Yesterday’s papers told us that the low-paid have lost at least £45 a year in real terms over the period of the past five Budgets. It is no benefit to them to know that people who earn £30,000 now get an extra £3,500 each year.
The economy of the past four years has done nothing for the inner city. That area is as bare, empty and lacking in progress as it was in 1979. Our people refuse to believe that there cannot be a better way. They also refuse to believe that they do not deserve a better way. I hope that I am not arrogant, but I am angry on their behalf. I am not only the newest but I am the youngest Opposition Member of this House. I am here to tell the House what people said by electing me three weeks ago. This waste and mismanagement of our resources, both human and natural, is, and I agree with the right hon. Member for Cardiff, South-East, not only unacceptable, but immoral too.
The people of Bermondsey and Southwark are, however, spirited and have not yet given up the fight. The spirit that led them to resist some of the worst attacks that the city knew during the second world war has led them, in peace, to resist the destructive attacks of politicians in their turn. However, they cannot resist for ever. They have already been generous. They were generous when my learned predecessor made the mistake of saying that the docks would close only over his dead body. They forgave him for that. They were also generous to the Leader of the Opposition when he made similar statements about an election not many weeks ago. They spared him from that. However, they cannot be generous for ever. They have turned to me and I, above all, now turn to the House to remedy their problems.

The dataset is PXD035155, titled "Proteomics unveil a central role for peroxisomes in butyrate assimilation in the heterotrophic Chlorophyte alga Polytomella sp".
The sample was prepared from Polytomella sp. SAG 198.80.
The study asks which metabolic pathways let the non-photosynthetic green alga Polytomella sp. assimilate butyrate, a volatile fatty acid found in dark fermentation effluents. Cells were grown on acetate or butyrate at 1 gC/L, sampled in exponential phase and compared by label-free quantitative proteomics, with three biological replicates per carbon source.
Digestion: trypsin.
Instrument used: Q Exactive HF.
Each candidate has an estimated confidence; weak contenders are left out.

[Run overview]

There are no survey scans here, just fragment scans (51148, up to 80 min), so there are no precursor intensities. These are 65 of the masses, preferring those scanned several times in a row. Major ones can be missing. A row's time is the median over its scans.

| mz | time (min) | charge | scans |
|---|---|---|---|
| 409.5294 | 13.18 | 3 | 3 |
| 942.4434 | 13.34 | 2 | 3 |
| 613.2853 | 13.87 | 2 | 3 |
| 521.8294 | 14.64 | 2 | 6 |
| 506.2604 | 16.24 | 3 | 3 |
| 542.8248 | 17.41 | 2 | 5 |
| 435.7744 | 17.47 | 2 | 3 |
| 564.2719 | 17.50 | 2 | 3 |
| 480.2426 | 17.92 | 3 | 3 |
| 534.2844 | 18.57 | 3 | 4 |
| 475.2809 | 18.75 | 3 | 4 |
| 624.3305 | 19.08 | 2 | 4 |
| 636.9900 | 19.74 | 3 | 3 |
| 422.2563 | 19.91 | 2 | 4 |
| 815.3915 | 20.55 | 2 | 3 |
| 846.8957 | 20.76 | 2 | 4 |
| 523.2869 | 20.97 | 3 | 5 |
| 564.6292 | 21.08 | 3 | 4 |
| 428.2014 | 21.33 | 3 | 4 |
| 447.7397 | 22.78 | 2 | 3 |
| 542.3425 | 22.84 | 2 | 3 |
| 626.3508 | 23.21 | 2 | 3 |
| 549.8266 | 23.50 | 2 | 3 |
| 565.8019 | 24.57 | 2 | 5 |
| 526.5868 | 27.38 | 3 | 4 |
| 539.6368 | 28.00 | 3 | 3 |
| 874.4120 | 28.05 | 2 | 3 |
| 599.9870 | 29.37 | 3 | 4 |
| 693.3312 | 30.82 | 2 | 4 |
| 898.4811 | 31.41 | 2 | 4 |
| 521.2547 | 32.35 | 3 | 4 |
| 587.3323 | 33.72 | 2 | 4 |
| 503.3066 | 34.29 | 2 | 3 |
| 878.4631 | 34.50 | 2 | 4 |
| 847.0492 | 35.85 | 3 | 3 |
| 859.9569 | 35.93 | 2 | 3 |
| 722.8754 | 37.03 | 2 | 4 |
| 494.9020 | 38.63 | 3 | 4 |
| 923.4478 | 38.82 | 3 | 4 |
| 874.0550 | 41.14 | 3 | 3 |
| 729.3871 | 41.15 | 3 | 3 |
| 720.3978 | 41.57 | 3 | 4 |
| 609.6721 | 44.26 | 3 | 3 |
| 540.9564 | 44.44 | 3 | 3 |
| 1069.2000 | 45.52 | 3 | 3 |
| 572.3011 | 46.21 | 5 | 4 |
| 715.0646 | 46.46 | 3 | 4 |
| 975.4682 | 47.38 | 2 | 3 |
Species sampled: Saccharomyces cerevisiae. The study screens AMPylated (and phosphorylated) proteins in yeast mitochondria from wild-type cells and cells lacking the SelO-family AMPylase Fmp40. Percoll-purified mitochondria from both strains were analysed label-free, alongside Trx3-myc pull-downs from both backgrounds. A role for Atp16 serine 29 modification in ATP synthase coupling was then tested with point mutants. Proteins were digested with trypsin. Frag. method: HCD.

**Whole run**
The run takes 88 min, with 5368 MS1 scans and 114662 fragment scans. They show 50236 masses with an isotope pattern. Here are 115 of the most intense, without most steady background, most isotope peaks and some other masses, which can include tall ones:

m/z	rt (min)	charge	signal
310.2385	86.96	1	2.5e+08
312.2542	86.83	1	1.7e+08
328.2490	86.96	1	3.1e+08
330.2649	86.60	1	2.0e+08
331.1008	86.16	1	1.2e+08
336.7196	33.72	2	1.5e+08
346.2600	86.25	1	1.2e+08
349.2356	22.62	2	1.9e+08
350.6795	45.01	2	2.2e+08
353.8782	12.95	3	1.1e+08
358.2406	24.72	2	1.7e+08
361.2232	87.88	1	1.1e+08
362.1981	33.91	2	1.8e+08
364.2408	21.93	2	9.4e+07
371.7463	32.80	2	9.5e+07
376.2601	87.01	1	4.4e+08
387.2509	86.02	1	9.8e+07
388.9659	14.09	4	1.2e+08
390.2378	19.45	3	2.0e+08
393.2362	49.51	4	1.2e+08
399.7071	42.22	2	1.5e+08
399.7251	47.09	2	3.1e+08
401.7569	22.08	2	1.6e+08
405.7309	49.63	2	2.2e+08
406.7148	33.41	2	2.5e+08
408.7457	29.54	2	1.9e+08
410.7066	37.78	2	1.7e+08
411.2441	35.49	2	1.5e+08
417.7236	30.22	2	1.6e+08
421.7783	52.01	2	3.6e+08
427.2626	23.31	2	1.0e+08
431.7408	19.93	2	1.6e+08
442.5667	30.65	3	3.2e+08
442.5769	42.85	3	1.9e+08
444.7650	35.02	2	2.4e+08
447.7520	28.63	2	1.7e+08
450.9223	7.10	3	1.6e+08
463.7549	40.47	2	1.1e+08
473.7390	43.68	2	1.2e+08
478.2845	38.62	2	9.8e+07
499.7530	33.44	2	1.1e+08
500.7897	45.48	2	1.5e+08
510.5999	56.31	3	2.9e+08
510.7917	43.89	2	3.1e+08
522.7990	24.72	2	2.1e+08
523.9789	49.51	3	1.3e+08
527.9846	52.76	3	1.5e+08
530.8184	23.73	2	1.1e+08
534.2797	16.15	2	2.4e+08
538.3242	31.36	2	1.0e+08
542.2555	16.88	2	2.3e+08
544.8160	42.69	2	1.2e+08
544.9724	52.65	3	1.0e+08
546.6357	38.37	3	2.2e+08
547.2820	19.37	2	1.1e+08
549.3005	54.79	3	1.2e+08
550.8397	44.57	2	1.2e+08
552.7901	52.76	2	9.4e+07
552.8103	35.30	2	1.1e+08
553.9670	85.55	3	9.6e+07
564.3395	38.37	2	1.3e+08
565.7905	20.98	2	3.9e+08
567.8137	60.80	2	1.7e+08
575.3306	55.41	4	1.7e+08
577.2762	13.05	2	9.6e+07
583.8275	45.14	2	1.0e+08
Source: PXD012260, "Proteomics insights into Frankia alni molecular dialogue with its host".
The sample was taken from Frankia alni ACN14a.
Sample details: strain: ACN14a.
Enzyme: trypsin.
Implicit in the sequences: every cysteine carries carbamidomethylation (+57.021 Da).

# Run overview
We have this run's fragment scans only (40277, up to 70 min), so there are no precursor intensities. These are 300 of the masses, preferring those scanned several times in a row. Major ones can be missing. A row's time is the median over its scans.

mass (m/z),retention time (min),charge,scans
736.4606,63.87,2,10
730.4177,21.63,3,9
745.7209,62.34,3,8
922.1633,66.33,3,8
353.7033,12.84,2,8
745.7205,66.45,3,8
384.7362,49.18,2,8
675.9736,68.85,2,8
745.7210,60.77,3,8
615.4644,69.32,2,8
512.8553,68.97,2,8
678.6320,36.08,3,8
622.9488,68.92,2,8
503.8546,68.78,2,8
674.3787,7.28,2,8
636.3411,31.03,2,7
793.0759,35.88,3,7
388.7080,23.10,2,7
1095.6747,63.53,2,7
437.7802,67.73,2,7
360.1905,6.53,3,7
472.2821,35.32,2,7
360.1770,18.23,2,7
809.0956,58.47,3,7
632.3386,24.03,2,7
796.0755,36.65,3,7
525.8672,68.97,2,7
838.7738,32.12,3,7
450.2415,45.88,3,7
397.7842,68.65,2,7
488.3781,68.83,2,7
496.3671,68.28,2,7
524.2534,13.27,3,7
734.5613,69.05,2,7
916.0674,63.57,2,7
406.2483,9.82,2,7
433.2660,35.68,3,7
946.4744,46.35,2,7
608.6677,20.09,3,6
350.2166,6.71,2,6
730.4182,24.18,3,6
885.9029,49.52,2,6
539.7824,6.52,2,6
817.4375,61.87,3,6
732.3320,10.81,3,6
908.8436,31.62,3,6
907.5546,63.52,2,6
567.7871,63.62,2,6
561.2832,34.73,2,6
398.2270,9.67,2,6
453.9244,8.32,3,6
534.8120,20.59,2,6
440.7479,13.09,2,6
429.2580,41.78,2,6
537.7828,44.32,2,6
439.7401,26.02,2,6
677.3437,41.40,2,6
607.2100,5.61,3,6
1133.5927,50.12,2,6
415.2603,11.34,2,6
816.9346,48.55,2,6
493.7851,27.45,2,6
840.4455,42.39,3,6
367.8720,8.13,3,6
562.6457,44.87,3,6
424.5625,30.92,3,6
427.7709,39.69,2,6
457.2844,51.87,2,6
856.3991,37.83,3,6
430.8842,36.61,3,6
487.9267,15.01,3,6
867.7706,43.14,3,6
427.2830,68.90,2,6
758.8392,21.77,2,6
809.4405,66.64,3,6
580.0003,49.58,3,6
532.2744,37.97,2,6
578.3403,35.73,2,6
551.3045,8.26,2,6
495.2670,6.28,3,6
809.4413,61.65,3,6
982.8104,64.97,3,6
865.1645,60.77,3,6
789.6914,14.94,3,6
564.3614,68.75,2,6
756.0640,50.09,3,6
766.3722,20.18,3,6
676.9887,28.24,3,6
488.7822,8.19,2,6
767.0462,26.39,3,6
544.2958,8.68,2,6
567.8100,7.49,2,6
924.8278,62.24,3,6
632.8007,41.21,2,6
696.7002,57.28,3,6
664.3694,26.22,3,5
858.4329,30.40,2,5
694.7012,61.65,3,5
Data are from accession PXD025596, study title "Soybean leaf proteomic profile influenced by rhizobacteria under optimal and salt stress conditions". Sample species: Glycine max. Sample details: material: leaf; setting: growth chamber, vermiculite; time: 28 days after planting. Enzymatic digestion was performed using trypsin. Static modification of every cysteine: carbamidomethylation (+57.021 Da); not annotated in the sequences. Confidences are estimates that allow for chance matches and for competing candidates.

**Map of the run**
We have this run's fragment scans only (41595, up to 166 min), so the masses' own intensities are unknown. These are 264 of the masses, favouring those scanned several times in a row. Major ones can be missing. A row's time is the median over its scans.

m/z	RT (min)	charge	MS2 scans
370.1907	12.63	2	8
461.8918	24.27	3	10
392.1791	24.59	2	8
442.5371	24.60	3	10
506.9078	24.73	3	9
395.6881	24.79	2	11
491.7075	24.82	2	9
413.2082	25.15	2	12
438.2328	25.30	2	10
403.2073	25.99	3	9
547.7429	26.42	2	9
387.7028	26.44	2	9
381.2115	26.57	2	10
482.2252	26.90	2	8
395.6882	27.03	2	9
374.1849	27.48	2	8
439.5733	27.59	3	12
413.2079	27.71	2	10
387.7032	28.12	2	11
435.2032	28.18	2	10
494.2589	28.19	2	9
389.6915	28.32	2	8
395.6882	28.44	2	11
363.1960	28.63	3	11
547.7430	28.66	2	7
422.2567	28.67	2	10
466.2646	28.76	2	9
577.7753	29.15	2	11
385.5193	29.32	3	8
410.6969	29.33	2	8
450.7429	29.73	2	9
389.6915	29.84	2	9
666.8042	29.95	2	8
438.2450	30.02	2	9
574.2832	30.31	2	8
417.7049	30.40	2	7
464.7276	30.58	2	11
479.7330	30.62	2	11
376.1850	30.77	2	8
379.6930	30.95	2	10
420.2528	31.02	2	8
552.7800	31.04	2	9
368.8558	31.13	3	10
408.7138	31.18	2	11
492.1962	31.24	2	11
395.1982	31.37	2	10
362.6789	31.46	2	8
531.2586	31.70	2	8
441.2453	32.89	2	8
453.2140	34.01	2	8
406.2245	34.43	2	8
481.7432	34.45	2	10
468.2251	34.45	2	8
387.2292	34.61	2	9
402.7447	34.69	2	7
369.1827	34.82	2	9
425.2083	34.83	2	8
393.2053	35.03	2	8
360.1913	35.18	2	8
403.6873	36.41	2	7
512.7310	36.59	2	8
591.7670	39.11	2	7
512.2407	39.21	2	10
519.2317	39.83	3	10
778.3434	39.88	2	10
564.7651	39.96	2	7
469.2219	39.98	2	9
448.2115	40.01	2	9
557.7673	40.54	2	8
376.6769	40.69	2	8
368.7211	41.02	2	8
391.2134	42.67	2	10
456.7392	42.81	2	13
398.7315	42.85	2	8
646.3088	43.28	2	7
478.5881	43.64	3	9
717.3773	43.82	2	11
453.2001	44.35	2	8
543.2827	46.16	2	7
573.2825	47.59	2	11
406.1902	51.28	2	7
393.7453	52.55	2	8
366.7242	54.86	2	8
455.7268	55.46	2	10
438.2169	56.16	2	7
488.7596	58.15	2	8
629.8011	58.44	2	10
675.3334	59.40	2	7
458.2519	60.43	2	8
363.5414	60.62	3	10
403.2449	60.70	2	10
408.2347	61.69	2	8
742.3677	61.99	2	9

William Wilberforce died 150 years ago this year. It was his part as a reformer to liberate the people who were enslaved abroad. At home, Gladstone and Lloyd George followed that tradition, as did others who turned their attention to inner cities where the work was done and where the workers remain. My politics are to be those politics of liberation. I am anxious to liberate our people—those whom I can help—in little ways as we are allowed to do, from enforced idleness, unjustified discrimination and harmful dogma.